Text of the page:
Cherokee Nation Behavioral Health is supplying boxes of Narcan to first responders in northeastern Oklahoma who attend training.
TAHLEQUAH, Okla. – The Cherokee Nation is helping save lives by supplying hundreds of first responders in northeastern Oklahoma with free boxes of Narcan, a spray that reverses Opioid drug overdoses.
Cherokee Nation Behavioral Health recently received a $1 million grant from the Substance Abuse and Mental Health Services Administration as part of the First Responder Comprehensive Addiction and Recovery Act.
The four-year grant is also training emergency responders in the tribe’s rural 14-county jurisdiction on how to administer Narcan if they respond to suspected overdose calls.
“Cherokee Nation is eager to provide this product and the lifesaving training to first responders within our jurisdiction. Through our federal partnerships, we can better equip those on the frontline at the county and municipal level, who battle the deadly and devastating effects of opioid abuse daily,” said Cherokee Nation Secretary of State Chuck Hoskin Jr. “Our tribal government is a good partner that is enhancing local emergency responses so they are better, faster and more effective. That means potentially saving lives in northeast Oklahoma.”
The tribe has held Narcan trainings in Muskogee and Vinita and plan to have its third training at the Nowata County Fair building on May 21.
“Right after having our training, we used it and have administered Narcan at least three times,” said Kevin Wofford, fire chief at Vinita Fire Department. “It’s great because we are going to be able to keep at least two doses in each truck . There are times we respond to calls of this nature and arrive before an ambulance. In these cases, hopefully we can make a difference.”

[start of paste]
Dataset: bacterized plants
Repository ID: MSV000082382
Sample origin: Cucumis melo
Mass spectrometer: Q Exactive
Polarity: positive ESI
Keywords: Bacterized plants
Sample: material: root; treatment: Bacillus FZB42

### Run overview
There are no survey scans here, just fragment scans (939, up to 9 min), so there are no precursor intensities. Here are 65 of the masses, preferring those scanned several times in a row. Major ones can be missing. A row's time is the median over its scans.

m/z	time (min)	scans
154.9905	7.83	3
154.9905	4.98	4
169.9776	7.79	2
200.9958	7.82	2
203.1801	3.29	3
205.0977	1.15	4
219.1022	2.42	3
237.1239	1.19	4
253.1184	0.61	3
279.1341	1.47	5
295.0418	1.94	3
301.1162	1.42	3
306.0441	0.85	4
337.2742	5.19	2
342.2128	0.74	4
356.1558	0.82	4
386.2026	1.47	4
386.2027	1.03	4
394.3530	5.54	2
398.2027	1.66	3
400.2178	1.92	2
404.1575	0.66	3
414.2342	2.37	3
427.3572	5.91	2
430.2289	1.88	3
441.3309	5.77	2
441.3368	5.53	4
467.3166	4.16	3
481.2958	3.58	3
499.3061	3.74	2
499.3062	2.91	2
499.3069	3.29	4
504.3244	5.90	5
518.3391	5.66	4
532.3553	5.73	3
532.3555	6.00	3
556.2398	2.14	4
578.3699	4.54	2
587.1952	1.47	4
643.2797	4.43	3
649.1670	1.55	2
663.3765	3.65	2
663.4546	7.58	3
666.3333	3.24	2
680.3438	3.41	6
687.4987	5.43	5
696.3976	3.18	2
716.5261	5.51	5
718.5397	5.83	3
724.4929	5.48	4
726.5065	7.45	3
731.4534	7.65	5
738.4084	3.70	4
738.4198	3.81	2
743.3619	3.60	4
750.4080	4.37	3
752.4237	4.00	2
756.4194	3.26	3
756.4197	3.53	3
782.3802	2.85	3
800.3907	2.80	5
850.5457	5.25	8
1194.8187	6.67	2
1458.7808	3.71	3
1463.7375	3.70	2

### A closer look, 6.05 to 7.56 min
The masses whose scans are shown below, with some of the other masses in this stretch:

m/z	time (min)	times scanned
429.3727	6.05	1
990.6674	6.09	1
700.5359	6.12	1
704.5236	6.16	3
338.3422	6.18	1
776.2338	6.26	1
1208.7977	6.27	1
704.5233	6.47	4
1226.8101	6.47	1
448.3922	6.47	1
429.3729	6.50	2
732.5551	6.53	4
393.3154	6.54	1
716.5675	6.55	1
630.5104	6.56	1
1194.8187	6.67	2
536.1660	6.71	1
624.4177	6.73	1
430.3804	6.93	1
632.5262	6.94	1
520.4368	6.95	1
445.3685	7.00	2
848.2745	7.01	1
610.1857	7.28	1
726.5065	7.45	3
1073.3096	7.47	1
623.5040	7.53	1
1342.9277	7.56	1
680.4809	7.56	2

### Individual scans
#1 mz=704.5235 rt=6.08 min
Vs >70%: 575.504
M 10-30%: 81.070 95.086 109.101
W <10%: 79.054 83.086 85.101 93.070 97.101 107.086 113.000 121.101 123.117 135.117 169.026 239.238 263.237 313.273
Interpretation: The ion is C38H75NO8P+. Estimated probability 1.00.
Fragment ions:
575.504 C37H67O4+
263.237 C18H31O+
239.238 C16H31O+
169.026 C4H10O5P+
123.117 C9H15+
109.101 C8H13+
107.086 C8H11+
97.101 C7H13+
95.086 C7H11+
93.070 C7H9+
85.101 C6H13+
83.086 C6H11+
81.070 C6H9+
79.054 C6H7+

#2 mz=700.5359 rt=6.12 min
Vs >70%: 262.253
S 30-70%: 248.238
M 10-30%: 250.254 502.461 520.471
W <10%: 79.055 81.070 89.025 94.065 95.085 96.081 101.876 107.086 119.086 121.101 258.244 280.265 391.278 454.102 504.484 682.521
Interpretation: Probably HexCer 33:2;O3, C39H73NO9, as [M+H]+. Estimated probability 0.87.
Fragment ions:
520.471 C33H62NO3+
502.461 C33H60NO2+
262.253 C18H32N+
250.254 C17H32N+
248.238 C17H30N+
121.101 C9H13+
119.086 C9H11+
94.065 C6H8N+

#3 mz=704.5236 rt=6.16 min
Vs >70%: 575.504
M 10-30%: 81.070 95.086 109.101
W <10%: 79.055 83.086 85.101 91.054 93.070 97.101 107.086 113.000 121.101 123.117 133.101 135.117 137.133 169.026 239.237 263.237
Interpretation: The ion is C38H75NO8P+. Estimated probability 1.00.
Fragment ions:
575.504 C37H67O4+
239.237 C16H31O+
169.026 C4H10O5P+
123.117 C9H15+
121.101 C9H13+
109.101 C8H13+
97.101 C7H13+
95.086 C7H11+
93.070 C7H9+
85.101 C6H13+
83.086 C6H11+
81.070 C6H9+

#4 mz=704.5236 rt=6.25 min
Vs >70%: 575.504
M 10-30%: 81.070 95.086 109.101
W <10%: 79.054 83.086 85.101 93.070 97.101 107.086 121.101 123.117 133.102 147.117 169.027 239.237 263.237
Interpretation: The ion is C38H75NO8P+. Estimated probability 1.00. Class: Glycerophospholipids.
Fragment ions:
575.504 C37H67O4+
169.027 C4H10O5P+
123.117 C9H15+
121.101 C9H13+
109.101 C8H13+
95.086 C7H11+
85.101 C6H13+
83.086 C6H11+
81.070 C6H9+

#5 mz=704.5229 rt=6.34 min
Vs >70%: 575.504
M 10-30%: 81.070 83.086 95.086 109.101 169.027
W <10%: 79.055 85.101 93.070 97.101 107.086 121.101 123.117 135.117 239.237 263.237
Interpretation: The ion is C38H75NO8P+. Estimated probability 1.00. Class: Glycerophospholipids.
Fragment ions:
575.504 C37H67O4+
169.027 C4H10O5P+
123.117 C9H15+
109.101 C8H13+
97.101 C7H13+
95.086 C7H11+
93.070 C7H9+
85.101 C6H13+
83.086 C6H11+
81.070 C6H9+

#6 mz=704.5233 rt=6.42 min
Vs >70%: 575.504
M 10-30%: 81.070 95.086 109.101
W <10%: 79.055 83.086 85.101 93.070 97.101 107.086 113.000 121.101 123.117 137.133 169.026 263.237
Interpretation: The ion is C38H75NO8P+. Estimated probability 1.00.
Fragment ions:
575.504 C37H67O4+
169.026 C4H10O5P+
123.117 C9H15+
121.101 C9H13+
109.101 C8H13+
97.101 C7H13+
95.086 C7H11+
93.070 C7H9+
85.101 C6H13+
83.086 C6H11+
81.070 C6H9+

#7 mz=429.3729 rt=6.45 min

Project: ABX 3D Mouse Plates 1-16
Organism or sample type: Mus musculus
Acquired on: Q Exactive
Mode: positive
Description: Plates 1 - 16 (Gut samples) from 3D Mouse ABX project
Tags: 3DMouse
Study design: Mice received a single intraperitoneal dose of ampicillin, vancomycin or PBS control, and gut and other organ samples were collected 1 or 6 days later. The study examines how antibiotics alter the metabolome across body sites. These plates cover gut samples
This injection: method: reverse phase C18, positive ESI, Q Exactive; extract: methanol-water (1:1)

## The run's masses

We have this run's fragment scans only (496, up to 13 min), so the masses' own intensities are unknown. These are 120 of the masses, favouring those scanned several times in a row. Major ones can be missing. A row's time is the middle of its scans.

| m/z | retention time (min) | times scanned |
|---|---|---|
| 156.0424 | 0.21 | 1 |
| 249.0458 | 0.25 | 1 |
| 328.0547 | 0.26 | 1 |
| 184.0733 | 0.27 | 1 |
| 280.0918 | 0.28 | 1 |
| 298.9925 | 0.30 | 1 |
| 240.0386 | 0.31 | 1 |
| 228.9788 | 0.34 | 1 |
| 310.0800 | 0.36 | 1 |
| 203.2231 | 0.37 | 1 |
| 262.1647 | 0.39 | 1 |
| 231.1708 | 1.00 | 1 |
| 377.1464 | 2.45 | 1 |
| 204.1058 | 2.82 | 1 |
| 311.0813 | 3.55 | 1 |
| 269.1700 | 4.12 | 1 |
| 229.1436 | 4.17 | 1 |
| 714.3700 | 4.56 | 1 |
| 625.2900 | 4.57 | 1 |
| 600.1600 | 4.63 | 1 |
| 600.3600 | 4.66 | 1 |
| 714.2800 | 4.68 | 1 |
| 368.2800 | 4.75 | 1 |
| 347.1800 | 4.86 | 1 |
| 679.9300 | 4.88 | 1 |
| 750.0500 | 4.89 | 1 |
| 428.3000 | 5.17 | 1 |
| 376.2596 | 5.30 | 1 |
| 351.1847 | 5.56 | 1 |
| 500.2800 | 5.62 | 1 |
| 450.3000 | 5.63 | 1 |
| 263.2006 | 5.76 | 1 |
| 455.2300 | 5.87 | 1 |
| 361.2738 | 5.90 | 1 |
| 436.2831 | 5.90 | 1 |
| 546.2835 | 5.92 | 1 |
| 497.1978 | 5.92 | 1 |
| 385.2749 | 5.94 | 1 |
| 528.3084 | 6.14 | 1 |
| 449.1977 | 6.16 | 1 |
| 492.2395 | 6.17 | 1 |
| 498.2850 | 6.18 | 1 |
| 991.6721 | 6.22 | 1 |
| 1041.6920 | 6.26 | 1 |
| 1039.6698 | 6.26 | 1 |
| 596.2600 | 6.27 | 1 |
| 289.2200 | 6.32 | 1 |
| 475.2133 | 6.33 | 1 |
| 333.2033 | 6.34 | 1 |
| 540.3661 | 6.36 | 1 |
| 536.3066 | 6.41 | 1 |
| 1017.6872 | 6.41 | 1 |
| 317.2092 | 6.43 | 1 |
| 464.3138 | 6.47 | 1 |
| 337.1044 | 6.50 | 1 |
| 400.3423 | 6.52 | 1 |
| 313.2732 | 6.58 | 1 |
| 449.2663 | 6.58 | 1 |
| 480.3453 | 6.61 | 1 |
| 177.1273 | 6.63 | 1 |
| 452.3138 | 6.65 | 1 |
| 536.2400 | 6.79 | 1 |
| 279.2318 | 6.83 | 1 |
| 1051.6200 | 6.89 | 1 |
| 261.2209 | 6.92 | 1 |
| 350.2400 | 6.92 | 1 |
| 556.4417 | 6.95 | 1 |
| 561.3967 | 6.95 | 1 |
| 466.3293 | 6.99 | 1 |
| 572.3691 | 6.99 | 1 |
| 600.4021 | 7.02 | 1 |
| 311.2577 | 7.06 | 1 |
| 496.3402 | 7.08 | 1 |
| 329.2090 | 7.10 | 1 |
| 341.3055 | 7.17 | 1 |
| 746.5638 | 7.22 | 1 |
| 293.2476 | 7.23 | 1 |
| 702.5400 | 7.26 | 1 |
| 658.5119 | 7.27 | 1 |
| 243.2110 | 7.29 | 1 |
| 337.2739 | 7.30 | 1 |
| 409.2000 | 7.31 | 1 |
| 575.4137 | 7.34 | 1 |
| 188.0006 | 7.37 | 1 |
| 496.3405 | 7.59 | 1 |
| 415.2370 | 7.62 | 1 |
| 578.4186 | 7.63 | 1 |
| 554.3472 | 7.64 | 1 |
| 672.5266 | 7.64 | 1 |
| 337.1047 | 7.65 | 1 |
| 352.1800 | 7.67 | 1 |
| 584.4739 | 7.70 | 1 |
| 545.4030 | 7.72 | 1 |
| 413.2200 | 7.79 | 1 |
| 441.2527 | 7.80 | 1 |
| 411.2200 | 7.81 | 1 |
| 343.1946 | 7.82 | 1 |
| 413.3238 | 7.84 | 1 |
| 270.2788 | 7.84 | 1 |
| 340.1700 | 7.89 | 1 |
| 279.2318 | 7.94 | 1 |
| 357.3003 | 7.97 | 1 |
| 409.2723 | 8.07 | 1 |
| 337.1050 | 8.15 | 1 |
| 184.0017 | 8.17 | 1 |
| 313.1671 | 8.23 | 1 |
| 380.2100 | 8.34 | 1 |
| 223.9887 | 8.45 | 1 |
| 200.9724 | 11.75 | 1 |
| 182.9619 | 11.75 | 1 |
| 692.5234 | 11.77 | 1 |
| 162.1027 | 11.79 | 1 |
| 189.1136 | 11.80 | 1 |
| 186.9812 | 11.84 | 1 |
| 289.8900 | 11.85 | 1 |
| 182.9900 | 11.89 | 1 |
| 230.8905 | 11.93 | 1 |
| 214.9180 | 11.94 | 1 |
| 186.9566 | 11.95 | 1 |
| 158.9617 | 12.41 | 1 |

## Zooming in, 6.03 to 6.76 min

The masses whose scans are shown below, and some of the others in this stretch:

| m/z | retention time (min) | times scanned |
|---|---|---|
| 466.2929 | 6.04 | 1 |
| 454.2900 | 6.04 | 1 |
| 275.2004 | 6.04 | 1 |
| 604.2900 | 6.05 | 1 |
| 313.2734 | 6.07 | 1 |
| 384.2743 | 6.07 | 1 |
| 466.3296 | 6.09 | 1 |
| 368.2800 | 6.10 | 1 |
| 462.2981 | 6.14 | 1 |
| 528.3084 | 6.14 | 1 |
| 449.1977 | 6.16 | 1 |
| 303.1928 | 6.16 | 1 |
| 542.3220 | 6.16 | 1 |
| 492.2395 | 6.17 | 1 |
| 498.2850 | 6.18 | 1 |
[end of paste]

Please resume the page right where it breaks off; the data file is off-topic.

The tribe’s behavioral health substance abuse department has three grants currently related to opioid abuse prevention. They educate on storing and disposing of medication properly and the dangers of addiction.
“We wanted our traditional first responders educated on how to administer Narcan and get it in their vehicles, because in rural areas they may get to the scene before EMS arrives,” said Sam Bradshaw, with the tribe’s Behavioral Health Substance Abuse Prevention department. “Opioid overdoses happen all over America; it’s not unique to the Cherokee Nation. But typically Narcan is something law enforcement and first responders have access to in metropolitan areas and not always in rural areas.”
In the past fiscal year, Cherokee Nation Emergency Management Services alone administered about four doses of Narcan per month on emergency calls. Cherokee Nation EMS helps lead the Narcan trainings.
Cherokee Nation News Release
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